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PhD research

Expected to research, but paid to publish

Image from _StaR-DusT_ (Flickr)

What’s more important, producing many low quality publications, or only a few high quality ones? I’m sure most people would agree that it’s the latter, and yet I’m expected to put out 3 publications in every 2 year cycle.

That doesn’t give me much time to plan a very rigorous study (or studies), implement it, evaluate it, write it up, get it reviewed and finally, to get it published. If I want to collaborate with anyone, its even harder. Earlier this week I read this post by @thesiswhisperer in which she mentions how the “…urge to write is driven by an interest in career maintenance – pure and simple”. That’s kind of how it feels for me right now. I know that if I want to progress, I need to produce.

On the other hand, I think that as a novice author / researcher / academic, I should be spending more time learning how to do good research, and be under less pressure to produce. Increasing the number of publications required to establish oneself in the field is a trend that sends a message to young academics that being prolific is more important than being prodigious (Mehlenbacher, 2010).

My question is this: do I strategically plan my academic career based on how many articles I can get out the door, or do I focus on producing fewer papers which add something meaningful to the field? I know what the answer should be, but it just doesn’t seem practical right now. There’s always going to be the tension between “quality vs. quantity(links to PDF, via Thesis Whisperer), but at the moment it feels like it has to be an either /or proposition.

Note: the title of this post was taken and modified from the PDF presentation by Dr. Ted Brown that I link to above.

By Michael Rowe

I'm a lecturer in the Department of Physiotherapy at the University of the Western Cape in Cape Town, South Africa. I'm interested in technology, education and healthcare and look for places where these things meet.

2 replies on “Expected to research, but paid to publish”

Hi Rachael. Thanks for your comment. I agree with you, especially about the need to publish formally. Obviously I believe that informal dissemination of research findings has many advantages over the traditional route. But I also understand that the system is designed one way, and that systems are hard to change. My institution receives funding from the Department of Education based on my publications in accredited journals. It’s not in the institutions best interest to encourage informal publication of research. My approach would be to encourage journals to open up access to everyone, regardless of their ability to pay. A while ago I asked our national physiotherapy journal to go open and you can see the response from Megan Smith (then president of the Society) in the comments. I think that things will change but we need to realise that it’s not going to happen overnight. This is guerrilla warfare, not a shock and awe campaign 🙂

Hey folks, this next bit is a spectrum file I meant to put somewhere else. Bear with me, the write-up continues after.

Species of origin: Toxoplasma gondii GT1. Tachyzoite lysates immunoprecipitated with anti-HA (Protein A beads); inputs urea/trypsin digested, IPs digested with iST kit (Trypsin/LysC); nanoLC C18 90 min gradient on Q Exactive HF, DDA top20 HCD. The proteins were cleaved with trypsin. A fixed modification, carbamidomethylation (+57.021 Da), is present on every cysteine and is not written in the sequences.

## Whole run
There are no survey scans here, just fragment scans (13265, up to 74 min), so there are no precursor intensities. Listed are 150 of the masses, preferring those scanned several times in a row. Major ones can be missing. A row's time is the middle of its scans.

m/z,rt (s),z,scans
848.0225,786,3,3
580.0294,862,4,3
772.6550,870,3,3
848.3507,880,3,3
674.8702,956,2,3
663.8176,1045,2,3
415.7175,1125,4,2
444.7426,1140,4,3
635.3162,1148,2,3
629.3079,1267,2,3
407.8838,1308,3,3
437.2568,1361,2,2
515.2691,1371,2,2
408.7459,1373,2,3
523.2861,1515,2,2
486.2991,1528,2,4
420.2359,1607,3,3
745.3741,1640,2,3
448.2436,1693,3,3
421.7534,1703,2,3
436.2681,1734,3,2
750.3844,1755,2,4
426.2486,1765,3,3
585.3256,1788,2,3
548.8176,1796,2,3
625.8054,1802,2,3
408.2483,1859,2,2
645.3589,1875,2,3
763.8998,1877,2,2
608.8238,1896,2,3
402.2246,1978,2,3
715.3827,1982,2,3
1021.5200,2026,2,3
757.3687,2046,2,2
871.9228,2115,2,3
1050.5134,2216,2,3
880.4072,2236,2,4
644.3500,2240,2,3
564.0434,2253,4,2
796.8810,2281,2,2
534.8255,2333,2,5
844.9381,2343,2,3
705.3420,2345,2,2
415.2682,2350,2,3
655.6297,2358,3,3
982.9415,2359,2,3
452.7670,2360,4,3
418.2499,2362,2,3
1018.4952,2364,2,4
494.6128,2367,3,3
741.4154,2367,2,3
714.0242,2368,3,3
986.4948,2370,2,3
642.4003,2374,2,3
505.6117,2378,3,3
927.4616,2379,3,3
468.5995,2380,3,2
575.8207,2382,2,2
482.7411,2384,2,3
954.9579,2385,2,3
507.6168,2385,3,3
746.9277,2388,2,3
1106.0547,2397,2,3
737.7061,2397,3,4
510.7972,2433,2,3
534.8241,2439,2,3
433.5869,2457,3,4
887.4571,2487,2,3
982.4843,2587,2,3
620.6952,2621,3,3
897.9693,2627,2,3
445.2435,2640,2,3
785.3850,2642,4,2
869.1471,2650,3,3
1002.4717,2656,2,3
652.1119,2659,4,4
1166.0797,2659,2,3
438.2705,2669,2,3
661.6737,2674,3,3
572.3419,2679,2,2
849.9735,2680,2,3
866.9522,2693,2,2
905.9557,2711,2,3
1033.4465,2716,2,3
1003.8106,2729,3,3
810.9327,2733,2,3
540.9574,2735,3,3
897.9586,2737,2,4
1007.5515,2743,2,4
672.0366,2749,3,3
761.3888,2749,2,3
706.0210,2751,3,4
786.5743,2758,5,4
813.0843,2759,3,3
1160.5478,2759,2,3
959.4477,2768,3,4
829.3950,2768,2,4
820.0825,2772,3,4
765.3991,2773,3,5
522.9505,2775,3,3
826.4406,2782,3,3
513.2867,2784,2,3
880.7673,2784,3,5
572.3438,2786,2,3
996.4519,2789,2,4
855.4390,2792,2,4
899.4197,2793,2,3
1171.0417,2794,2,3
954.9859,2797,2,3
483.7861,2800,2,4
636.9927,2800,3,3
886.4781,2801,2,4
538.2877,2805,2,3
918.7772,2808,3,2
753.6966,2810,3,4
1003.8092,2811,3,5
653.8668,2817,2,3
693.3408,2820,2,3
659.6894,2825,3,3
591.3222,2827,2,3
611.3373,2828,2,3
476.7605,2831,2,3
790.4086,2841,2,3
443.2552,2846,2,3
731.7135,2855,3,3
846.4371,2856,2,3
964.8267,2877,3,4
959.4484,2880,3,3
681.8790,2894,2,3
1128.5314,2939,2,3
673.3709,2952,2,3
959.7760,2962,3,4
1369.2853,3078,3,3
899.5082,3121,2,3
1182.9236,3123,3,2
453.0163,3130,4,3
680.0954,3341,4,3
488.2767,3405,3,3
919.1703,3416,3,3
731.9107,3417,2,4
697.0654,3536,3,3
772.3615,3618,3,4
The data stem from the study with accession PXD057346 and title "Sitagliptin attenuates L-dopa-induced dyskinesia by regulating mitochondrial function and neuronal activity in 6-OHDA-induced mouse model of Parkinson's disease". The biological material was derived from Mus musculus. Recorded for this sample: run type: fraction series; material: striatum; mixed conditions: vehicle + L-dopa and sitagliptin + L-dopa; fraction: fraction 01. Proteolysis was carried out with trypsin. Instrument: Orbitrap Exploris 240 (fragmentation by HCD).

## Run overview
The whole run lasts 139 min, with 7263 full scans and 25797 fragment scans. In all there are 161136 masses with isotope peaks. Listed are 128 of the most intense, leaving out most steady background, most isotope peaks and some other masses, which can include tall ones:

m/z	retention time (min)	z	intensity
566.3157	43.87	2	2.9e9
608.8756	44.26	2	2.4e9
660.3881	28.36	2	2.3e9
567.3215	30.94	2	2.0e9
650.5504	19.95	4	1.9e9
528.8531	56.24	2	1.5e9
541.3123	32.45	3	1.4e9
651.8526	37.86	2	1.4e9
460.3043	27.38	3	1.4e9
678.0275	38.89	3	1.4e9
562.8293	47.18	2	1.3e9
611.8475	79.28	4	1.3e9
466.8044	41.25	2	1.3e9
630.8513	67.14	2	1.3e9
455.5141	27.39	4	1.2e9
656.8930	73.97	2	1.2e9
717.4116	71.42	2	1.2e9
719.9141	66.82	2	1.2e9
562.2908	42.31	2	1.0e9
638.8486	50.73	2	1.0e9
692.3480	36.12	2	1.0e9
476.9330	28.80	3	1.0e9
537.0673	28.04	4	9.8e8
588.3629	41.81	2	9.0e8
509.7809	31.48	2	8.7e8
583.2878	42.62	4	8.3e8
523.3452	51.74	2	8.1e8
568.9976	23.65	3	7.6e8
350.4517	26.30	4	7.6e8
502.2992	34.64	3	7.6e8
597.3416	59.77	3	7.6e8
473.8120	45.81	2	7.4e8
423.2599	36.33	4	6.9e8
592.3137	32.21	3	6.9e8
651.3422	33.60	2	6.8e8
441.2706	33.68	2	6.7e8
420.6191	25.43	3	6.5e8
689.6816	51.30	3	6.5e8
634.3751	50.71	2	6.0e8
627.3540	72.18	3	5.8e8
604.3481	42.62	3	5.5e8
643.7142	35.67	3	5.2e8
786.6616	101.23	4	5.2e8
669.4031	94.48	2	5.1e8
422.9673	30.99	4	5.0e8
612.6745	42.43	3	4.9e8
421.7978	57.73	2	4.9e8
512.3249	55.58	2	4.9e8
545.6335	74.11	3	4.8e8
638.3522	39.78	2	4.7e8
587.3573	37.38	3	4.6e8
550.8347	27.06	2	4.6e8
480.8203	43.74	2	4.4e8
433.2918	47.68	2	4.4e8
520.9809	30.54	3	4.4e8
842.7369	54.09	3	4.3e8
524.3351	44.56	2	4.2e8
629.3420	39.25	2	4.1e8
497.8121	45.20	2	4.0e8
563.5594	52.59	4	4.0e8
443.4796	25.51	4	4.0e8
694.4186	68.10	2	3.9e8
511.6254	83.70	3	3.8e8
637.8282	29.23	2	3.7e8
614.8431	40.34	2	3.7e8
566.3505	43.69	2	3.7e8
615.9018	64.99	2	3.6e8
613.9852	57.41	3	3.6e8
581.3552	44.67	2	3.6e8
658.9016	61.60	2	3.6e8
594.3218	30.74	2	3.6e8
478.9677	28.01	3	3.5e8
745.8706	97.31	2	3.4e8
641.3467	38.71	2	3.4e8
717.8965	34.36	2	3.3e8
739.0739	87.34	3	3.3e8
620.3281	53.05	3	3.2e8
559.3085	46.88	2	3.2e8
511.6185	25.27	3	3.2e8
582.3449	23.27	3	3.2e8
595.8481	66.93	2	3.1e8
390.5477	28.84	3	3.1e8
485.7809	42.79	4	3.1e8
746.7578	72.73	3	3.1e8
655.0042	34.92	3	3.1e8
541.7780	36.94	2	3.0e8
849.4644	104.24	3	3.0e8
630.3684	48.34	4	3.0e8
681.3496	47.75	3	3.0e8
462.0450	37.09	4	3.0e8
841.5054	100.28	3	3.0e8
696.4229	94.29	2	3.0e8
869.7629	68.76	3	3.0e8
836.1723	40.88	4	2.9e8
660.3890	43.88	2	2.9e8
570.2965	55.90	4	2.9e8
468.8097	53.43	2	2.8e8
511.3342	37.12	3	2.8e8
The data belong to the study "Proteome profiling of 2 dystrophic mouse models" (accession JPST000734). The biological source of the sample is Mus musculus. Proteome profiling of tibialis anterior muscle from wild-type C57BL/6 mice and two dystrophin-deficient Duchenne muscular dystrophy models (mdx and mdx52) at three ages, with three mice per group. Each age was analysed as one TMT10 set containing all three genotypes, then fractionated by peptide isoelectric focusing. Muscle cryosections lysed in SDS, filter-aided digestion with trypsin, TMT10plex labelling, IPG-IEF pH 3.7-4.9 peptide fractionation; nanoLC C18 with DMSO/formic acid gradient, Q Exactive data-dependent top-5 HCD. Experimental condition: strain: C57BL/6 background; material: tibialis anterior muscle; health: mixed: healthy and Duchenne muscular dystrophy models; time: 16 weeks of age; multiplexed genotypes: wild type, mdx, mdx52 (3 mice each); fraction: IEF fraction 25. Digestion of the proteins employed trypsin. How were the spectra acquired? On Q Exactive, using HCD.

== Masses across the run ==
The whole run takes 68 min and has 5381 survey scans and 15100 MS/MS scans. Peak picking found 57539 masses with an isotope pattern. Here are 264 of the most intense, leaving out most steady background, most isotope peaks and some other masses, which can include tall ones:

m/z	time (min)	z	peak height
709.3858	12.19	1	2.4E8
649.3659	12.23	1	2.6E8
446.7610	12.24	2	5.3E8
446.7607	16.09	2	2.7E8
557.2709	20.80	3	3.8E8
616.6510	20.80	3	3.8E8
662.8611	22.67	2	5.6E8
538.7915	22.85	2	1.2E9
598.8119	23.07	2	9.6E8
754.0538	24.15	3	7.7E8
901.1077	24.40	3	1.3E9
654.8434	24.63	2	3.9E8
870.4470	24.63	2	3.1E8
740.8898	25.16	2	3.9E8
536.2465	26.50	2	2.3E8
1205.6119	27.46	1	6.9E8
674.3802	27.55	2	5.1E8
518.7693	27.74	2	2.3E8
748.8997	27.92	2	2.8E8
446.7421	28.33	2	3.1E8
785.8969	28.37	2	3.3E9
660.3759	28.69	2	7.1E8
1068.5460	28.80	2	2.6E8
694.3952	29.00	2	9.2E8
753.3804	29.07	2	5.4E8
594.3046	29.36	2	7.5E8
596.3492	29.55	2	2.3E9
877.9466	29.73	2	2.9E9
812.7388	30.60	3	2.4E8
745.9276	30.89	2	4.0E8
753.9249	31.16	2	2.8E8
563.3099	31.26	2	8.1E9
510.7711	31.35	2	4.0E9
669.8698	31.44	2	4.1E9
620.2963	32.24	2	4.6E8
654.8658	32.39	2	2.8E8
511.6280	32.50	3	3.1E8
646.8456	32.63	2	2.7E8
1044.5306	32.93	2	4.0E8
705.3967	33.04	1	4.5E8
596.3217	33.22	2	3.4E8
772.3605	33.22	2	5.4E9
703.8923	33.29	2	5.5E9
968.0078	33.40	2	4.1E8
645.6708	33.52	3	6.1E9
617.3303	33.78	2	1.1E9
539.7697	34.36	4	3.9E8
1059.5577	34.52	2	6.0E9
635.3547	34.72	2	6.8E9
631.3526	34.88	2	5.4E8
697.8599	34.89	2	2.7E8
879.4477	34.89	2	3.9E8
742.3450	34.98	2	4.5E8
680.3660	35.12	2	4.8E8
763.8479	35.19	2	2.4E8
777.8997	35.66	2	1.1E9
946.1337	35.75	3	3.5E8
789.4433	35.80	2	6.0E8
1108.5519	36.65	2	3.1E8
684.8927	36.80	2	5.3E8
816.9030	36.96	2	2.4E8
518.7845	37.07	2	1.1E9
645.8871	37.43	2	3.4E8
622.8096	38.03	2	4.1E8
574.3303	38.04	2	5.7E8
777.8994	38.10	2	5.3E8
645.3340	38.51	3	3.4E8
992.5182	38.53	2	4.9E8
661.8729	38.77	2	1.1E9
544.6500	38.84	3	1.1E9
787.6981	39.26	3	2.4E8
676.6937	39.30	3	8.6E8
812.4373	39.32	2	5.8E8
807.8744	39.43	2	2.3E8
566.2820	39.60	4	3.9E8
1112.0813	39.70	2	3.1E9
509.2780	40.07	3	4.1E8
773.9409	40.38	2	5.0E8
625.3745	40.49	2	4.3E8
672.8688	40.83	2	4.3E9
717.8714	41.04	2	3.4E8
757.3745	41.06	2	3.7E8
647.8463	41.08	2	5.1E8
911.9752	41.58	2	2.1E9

It would help if the time between completing research and publication was reduced, this seems to be an ongoing barrier to timely publication. But then I might also raise the question, why the need to publish in such formally rigorous publications that the end user can’t access anyway? There are easier publishing processes that enable better access for the end user, we just need to change the attitudes of the people that place the pressures on the researchers….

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